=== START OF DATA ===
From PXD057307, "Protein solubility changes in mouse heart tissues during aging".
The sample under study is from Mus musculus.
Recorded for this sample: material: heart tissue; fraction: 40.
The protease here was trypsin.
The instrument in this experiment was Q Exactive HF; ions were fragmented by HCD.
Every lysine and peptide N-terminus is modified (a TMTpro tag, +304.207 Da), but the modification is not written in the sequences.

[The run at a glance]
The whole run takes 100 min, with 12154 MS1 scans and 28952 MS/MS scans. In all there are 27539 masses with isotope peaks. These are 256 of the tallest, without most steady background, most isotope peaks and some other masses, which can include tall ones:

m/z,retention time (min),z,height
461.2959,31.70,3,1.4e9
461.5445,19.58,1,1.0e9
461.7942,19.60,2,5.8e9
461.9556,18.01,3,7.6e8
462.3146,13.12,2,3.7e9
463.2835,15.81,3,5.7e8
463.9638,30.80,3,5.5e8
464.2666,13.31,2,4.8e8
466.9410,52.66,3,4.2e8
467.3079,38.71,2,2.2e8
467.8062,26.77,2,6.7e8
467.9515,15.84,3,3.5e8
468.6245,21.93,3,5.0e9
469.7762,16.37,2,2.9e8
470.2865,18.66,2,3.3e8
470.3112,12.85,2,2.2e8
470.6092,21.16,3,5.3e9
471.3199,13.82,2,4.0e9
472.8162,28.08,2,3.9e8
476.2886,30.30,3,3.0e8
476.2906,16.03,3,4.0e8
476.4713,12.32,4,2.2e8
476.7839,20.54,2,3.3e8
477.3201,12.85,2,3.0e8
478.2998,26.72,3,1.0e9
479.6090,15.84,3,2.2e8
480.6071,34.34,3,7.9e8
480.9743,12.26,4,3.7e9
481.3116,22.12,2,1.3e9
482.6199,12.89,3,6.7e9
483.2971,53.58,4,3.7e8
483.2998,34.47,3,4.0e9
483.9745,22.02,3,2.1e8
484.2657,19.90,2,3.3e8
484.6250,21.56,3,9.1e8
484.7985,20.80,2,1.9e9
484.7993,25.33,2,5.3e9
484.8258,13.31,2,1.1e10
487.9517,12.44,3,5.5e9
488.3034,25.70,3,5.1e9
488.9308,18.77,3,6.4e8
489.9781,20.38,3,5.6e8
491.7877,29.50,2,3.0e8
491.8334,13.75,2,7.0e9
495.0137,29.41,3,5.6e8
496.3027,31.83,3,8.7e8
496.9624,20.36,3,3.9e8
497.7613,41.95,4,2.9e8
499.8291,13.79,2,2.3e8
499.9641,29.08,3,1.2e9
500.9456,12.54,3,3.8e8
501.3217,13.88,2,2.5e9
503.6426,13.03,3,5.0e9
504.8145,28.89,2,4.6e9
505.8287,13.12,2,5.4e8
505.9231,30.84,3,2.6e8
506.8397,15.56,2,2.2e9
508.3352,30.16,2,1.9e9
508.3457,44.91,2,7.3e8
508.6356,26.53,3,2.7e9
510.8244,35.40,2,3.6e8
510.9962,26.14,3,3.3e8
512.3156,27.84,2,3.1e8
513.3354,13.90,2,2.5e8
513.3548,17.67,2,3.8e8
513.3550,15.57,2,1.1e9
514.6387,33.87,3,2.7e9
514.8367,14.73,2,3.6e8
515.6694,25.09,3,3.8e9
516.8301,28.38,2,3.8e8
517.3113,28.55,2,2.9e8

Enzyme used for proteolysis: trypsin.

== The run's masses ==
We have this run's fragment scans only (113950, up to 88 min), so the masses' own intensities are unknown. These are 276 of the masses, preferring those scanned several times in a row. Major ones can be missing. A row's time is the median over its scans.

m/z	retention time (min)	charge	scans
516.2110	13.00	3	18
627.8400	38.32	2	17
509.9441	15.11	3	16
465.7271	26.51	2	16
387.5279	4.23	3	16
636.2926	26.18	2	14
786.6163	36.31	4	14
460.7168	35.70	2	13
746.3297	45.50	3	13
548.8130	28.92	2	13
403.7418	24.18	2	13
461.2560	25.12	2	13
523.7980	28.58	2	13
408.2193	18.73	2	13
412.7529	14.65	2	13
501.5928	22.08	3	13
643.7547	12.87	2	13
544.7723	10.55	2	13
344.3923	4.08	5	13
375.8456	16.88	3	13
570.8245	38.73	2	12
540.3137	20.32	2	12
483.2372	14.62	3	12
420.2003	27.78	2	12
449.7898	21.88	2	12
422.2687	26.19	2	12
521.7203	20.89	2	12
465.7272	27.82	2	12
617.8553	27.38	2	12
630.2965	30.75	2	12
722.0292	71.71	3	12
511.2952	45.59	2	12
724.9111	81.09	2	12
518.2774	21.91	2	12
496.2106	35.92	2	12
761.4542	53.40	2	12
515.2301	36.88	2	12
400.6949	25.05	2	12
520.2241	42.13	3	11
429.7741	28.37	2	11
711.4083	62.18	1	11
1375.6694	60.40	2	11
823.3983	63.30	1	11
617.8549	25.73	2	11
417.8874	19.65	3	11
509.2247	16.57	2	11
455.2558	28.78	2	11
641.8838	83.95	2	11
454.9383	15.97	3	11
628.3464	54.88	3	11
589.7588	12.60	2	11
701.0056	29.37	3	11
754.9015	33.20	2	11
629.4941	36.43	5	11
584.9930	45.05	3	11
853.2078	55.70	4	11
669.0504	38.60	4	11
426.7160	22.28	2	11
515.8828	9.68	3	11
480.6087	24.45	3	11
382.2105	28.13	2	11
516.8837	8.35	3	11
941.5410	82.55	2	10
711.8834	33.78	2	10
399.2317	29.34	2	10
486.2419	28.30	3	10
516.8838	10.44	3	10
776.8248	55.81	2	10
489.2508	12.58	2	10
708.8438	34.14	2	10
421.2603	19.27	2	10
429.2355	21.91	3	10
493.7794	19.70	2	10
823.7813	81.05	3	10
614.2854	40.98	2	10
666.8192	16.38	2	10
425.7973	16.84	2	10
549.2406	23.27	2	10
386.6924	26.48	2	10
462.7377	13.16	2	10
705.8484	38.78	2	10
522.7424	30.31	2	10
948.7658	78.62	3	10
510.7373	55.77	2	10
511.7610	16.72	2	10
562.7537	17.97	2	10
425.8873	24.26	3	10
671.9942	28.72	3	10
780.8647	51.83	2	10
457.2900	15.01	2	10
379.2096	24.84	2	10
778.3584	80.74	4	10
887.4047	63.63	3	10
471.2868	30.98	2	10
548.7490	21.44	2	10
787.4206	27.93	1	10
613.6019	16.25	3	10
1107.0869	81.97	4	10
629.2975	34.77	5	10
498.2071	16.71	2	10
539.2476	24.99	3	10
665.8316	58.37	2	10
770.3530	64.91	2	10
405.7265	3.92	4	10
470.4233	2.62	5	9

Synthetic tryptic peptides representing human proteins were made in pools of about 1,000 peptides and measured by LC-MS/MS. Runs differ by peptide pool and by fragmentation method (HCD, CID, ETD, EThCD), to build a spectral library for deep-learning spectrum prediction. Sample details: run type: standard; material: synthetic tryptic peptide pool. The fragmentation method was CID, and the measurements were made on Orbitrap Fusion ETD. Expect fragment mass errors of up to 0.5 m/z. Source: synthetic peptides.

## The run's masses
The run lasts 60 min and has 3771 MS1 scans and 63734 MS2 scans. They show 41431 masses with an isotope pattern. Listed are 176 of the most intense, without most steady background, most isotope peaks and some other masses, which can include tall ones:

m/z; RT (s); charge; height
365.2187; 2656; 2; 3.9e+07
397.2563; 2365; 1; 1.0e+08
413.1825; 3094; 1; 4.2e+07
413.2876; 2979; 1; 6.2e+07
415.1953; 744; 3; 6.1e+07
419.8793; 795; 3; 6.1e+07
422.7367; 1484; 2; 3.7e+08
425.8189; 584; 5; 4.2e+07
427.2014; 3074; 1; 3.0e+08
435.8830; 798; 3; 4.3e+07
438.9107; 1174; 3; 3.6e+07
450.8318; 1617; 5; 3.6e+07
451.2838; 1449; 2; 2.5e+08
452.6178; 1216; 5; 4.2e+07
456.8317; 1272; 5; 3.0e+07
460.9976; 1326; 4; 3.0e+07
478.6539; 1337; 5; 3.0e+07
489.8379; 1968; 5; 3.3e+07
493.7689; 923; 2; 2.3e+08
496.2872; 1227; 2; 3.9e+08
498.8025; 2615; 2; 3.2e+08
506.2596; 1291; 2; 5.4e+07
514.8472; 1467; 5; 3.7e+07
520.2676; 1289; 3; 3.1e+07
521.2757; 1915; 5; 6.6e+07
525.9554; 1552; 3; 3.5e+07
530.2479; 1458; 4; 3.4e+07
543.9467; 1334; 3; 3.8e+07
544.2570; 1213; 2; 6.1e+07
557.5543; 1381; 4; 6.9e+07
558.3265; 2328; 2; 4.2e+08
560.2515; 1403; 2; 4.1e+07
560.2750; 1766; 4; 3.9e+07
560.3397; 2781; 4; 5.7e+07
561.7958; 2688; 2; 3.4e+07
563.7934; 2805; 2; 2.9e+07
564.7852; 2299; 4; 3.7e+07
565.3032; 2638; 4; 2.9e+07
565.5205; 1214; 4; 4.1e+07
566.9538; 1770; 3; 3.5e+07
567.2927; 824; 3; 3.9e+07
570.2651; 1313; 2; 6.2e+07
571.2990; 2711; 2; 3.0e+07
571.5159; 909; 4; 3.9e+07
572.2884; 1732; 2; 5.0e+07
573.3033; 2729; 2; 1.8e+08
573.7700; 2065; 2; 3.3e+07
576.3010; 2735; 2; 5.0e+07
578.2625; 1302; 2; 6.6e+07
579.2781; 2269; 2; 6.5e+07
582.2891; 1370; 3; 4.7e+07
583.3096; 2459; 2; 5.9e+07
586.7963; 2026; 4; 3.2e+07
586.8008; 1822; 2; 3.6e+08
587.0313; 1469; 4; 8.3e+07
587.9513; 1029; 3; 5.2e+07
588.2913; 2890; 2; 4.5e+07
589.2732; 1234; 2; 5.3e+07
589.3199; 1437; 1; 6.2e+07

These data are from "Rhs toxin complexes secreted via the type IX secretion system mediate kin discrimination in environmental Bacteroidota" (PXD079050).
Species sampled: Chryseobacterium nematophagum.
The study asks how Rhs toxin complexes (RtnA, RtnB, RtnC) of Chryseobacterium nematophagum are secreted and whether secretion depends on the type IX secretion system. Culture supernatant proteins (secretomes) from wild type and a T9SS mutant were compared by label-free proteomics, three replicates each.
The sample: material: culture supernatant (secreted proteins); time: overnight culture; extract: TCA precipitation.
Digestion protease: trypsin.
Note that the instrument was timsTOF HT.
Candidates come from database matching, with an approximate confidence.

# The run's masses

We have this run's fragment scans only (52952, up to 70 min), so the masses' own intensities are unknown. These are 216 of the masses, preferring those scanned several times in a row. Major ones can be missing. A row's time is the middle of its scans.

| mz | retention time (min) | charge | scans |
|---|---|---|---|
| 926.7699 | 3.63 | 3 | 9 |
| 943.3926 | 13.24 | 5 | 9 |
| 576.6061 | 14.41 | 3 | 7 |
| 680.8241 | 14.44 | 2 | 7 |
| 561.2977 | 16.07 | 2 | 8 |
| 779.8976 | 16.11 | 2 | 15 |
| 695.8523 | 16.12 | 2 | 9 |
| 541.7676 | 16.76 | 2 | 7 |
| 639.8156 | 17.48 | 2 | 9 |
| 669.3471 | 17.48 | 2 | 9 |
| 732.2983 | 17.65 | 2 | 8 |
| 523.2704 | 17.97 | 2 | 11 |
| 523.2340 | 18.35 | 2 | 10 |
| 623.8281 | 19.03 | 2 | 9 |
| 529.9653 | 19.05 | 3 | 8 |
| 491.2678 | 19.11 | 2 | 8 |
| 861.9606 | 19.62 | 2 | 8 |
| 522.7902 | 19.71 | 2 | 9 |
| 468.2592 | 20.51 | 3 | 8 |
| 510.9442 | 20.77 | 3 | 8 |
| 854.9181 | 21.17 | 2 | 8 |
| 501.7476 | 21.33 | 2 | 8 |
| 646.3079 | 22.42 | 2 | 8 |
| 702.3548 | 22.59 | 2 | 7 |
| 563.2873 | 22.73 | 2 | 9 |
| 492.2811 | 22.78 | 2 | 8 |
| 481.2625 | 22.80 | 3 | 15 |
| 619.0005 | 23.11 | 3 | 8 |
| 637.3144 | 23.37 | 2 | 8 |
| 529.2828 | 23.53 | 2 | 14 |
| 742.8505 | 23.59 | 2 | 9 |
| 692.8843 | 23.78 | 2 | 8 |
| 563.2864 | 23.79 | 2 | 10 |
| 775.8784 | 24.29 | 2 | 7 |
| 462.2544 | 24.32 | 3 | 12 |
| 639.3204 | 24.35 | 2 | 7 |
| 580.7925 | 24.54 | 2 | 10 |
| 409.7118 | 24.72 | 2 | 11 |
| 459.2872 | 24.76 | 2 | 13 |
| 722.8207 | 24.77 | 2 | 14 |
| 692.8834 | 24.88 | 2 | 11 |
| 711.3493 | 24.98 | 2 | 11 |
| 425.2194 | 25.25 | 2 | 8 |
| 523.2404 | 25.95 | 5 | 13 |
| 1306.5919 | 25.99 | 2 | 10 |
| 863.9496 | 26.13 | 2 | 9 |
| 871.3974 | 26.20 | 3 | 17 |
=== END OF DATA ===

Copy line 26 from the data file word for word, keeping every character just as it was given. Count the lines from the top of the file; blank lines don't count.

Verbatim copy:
470.6092,21.16,3,5.3e9